Connecting state and local government leaders
The measure has bipartisan support, but similar efforts in recent years have fizzled. Will this push be different?
A bipartisan group of senators led by the chairman of the Senate’s government operations committee is pushing to improve coordination between Washington and state and local governments to reduce waste and duplication.
New legislation sponsored by Sen. Gary Peters, a Michigan Democrat, would require two federal entities, the Office of Management and Budget and the White House Office of Intergovernmental Affairs, to develop a strategic plan to increase coordination between the federal government and state, local and tribal governments.
The proposal takes a different approach than failed legislation from a few years ago that sought to revive a defunct commission that was designed to foster cooperation between federal policymakers and states and localities.
According to a release, the aim is to ensure tax dollars are not spent on unnecessary resources to execute core government responsibilities.
An aide to Peters, chairman of the Senate Homeland Security and Governmental Affairs Committee, said the aim of the bill is for the White House to figure out what states and localities need. But the lawmakers said the measure could lead to creating new IT capabilities, data sharing and other services to root out waste, fraud and abuse of taxpayer funds.
“This commonsense, bipartisan bill will increase cooperation between all levels of government to improve the ability of state and local governments to provide critical services more efficiently and save taxpayer dollars as they help carry out many federal programs,” Peters said in the release.
Senators Steve Daines, a Montana Republican, and Arizona Democrat Kyrsten Sinema co-sponsored the measure.
The National Conference of State Legislatures and the U.S. Conference of Mayors said they were still studying the bill.
But NCSL spokesman Mick Bullock said the group would like to see Congress put into law former President Bill Clinton’s 1999 executive order on federalism, which among other things required federal agencies when enacting new rules to provide funding for states and localities to implement them, to assess their impact on the governments and to consult with state and local leaders.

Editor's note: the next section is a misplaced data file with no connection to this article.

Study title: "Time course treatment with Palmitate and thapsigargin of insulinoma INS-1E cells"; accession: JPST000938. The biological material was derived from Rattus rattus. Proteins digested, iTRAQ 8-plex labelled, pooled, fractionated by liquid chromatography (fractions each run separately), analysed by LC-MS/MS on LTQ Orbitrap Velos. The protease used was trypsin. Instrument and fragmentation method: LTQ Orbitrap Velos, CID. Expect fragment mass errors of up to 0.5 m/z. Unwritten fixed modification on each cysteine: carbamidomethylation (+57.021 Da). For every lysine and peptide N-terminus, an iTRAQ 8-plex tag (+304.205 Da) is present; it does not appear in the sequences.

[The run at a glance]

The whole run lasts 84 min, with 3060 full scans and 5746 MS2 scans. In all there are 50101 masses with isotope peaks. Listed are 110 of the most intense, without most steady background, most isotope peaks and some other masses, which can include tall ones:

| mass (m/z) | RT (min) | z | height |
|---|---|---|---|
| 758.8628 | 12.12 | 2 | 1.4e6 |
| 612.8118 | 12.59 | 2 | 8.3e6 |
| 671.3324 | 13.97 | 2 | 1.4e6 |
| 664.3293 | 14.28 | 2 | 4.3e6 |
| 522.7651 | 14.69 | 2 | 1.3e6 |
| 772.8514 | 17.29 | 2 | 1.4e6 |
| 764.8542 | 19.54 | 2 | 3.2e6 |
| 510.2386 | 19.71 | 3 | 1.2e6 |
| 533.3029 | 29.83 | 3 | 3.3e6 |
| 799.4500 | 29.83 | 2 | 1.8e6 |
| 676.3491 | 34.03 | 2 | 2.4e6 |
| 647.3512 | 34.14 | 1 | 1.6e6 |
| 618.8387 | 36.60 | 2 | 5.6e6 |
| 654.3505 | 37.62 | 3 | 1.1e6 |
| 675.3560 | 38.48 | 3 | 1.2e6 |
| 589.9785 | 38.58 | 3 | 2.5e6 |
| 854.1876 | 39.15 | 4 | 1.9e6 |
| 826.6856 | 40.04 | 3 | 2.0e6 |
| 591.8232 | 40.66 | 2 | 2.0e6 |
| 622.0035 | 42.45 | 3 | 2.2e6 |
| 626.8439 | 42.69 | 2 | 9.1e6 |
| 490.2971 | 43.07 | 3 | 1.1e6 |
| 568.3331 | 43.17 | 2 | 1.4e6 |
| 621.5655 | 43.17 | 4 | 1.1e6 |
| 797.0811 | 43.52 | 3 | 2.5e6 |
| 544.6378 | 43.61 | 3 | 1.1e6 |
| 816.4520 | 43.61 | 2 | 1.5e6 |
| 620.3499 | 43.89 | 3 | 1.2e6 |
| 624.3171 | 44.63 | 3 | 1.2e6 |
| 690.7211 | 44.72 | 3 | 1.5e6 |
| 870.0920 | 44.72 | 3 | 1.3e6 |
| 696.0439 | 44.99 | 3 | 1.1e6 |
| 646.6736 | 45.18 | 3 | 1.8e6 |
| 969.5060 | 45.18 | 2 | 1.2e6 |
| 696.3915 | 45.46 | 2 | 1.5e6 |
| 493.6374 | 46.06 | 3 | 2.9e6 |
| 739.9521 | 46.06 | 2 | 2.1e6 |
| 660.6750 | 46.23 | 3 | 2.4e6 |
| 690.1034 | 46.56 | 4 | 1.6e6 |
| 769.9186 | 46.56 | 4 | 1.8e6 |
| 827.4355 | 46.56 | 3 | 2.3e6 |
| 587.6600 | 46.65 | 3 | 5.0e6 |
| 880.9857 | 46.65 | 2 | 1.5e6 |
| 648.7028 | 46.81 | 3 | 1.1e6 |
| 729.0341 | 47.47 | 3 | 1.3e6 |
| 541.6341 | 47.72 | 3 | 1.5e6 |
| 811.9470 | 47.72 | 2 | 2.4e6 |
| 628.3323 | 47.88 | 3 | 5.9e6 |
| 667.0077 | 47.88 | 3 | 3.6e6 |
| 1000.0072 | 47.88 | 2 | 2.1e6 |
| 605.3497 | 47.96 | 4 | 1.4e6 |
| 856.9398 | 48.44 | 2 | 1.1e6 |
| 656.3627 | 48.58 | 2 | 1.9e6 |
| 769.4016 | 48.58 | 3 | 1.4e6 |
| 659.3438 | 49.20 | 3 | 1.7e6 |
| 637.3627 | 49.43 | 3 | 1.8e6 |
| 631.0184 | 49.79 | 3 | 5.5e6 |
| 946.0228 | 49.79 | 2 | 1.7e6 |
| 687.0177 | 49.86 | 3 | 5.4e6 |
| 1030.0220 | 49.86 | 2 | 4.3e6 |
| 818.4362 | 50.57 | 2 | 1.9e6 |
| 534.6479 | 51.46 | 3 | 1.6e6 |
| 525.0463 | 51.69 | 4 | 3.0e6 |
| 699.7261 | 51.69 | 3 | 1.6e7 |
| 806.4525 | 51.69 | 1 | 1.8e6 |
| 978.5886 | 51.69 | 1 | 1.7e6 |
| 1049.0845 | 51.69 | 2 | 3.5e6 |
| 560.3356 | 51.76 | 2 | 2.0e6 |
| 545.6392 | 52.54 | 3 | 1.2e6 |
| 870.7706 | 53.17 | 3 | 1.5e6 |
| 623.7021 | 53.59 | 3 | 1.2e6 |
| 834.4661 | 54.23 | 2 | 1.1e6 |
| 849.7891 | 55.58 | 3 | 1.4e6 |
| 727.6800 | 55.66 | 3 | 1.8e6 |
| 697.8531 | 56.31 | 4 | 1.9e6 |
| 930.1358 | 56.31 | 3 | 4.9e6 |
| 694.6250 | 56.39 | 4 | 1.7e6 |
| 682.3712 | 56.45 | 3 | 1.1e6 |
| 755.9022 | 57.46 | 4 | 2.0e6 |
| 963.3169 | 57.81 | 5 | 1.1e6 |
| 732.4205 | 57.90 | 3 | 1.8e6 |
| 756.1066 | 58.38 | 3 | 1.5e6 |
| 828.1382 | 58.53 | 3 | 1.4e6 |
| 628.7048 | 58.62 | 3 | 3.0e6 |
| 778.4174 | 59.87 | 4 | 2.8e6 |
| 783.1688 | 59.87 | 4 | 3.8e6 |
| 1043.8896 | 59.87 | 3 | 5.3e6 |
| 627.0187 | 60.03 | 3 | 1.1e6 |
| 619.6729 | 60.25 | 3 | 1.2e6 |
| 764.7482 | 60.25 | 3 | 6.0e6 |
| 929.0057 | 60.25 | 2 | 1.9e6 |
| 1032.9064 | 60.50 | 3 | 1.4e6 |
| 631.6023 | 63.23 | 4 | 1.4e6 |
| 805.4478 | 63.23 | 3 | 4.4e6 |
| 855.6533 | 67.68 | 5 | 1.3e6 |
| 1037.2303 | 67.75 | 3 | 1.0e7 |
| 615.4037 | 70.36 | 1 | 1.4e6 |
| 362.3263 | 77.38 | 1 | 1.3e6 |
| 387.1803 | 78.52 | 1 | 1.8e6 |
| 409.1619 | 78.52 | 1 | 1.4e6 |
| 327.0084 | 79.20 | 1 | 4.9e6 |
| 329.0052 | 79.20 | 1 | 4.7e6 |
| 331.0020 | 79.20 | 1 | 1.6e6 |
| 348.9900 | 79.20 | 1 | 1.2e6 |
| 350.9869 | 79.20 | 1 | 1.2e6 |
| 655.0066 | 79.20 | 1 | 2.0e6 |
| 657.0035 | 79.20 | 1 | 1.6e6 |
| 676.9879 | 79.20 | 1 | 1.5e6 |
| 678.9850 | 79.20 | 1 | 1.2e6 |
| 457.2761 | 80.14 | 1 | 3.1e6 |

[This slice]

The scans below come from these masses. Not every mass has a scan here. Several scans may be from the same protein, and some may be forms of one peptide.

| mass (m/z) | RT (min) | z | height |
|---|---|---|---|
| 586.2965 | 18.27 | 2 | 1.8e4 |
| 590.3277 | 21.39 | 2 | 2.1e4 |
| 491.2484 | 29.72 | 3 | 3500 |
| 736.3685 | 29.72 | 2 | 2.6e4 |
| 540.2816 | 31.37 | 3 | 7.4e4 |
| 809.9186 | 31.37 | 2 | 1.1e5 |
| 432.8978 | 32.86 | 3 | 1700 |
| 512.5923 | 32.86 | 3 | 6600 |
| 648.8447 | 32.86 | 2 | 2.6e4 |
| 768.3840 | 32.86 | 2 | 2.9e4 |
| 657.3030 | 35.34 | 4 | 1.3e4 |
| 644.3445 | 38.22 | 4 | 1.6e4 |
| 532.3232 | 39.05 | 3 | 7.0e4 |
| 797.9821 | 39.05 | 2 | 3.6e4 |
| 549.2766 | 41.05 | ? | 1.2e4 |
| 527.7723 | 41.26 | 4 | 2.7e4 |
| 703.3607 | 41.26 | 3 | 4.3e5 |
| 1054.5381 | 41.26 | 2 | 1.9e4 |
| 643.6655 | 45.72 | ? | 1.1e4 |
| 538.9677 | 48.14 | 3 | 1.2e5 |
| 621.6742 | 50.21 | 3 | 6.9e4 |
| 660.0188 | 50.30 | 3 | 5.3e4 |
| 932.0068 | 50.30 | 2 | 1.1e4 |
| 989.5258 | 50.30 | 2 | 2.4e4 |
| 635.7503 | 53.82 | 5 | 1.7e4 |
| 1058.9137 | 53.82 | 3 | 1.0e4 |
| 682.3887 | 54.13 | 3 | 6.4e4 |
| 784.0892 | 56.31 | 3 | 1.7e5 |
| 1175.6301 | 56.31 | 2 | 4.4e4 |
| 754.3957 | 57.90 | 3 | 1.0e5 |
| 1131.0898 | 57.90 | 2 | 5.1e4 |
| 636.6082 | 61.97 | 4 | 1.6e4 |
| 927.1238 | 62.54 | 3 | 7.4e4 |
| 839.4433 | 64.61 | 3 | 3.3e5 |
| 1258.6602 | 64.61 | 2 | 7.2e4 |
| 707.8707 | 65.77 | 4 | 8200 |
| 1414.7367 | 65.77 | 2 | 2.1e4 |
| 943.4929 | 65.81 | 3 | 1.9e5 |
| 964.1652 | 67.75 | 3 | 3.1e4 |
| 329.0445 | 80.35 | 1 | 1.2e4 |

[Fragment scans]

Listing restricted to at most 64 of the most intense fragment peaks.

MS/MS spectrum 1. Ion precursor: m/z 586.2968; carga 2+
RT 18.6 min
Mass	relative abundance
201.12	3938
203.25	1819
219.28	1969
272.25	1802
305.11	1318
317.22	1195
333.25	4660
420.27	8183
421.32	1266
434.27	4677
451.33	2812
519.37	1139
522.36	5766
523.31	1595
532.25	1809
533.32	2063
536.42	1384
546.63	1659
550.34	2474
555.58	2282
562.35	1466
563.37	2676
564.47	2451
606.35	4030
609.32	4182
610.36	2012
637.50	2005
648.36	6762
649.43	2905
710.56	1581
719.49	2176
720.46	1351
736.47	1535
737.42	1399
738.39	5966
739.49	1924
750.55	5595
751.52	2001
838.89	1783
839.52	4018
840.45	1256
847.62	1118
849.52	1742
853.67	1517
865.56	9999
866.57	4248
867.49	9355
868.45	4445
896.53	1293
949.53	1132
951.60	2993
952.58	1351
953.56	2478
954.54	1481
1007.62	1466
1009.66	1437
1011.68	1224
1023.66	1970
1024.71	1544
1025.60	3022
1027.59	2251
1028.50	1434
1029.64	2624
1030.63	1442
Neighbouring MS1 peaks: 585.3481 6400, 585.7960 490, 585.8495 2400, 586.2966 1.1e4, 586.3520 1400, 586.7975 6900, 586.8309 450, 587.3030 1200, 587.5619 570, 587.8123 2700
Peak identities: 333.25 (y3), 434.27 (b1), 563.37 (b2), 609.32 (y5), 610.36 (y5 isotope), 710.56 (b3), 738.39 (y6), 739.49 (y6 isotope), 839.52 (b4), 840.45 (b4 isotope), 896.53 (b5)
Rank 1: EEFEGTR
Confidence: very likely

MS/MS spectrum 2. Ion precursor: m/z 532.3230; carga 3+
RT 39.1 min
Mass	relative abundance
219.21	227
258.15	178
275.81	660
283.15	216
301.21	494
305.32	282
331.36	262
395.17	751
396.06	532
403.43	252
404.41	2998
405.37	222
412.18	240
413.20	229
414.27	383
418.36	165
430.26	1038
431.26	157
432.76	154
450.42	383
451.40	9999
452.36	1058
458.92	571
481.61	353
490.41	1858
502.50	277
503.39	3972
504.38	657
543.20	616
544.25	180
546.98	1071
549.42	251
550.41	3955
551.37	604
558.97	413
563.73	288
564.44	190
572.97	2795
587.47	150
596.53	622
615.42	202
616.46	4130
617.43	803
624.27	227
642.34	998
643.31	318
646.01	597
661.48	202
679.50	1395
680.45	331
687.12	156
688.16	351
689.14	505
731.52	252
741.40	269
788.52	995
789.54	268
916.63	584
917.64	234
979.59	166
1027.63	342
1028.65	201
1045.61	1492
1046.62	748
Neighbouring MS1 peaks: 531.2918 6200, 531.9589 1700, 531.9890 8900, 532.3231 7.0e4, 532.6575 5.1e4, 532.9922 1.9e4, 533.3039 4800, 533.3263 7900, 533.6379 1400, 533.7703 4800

Counties also said that increasing federal coordination with local governments should include requiring more consultation with the associations representing state and local governments.
Mayors also said they hoped the bill would lead to changes in how federal dollars are distributed.
“Direct funding to cities is more efficient, cost-effective and provides more accountability than going through multiple levels of bureaucracy,” Tom Cochran, the Conference of Mayors’ CEO and executive director, said in a statement.
The bill is the latest in the periodic attempts by members of Congress to improve federal coordination with the states and localities where their political careers got their start. Those efforts haven’t achieved much, though.
For example, in the 2017-18 timeframe, leaders in the House launched a task force to examine the balance between federal power and state and local government interests.
U.S. Rep. Gerry Connolly, a Virginia Democrat, and former congressman Rob Bishop, a Utah Republican, led the task force, and in 2019 introduced a bill that would’ve revived and reworked the U.S. Advisory Commission on Intergovernmental Relations. The commission was active between 1959 and 1996 and dormant since then.
But the bill to revitalize and update the panel failed to gain serious traction in Congress, even though the major associations representing state and local officials endorsed it.
Kery Murakami is a senior reporter for Route Fifty based in Washington, D.C.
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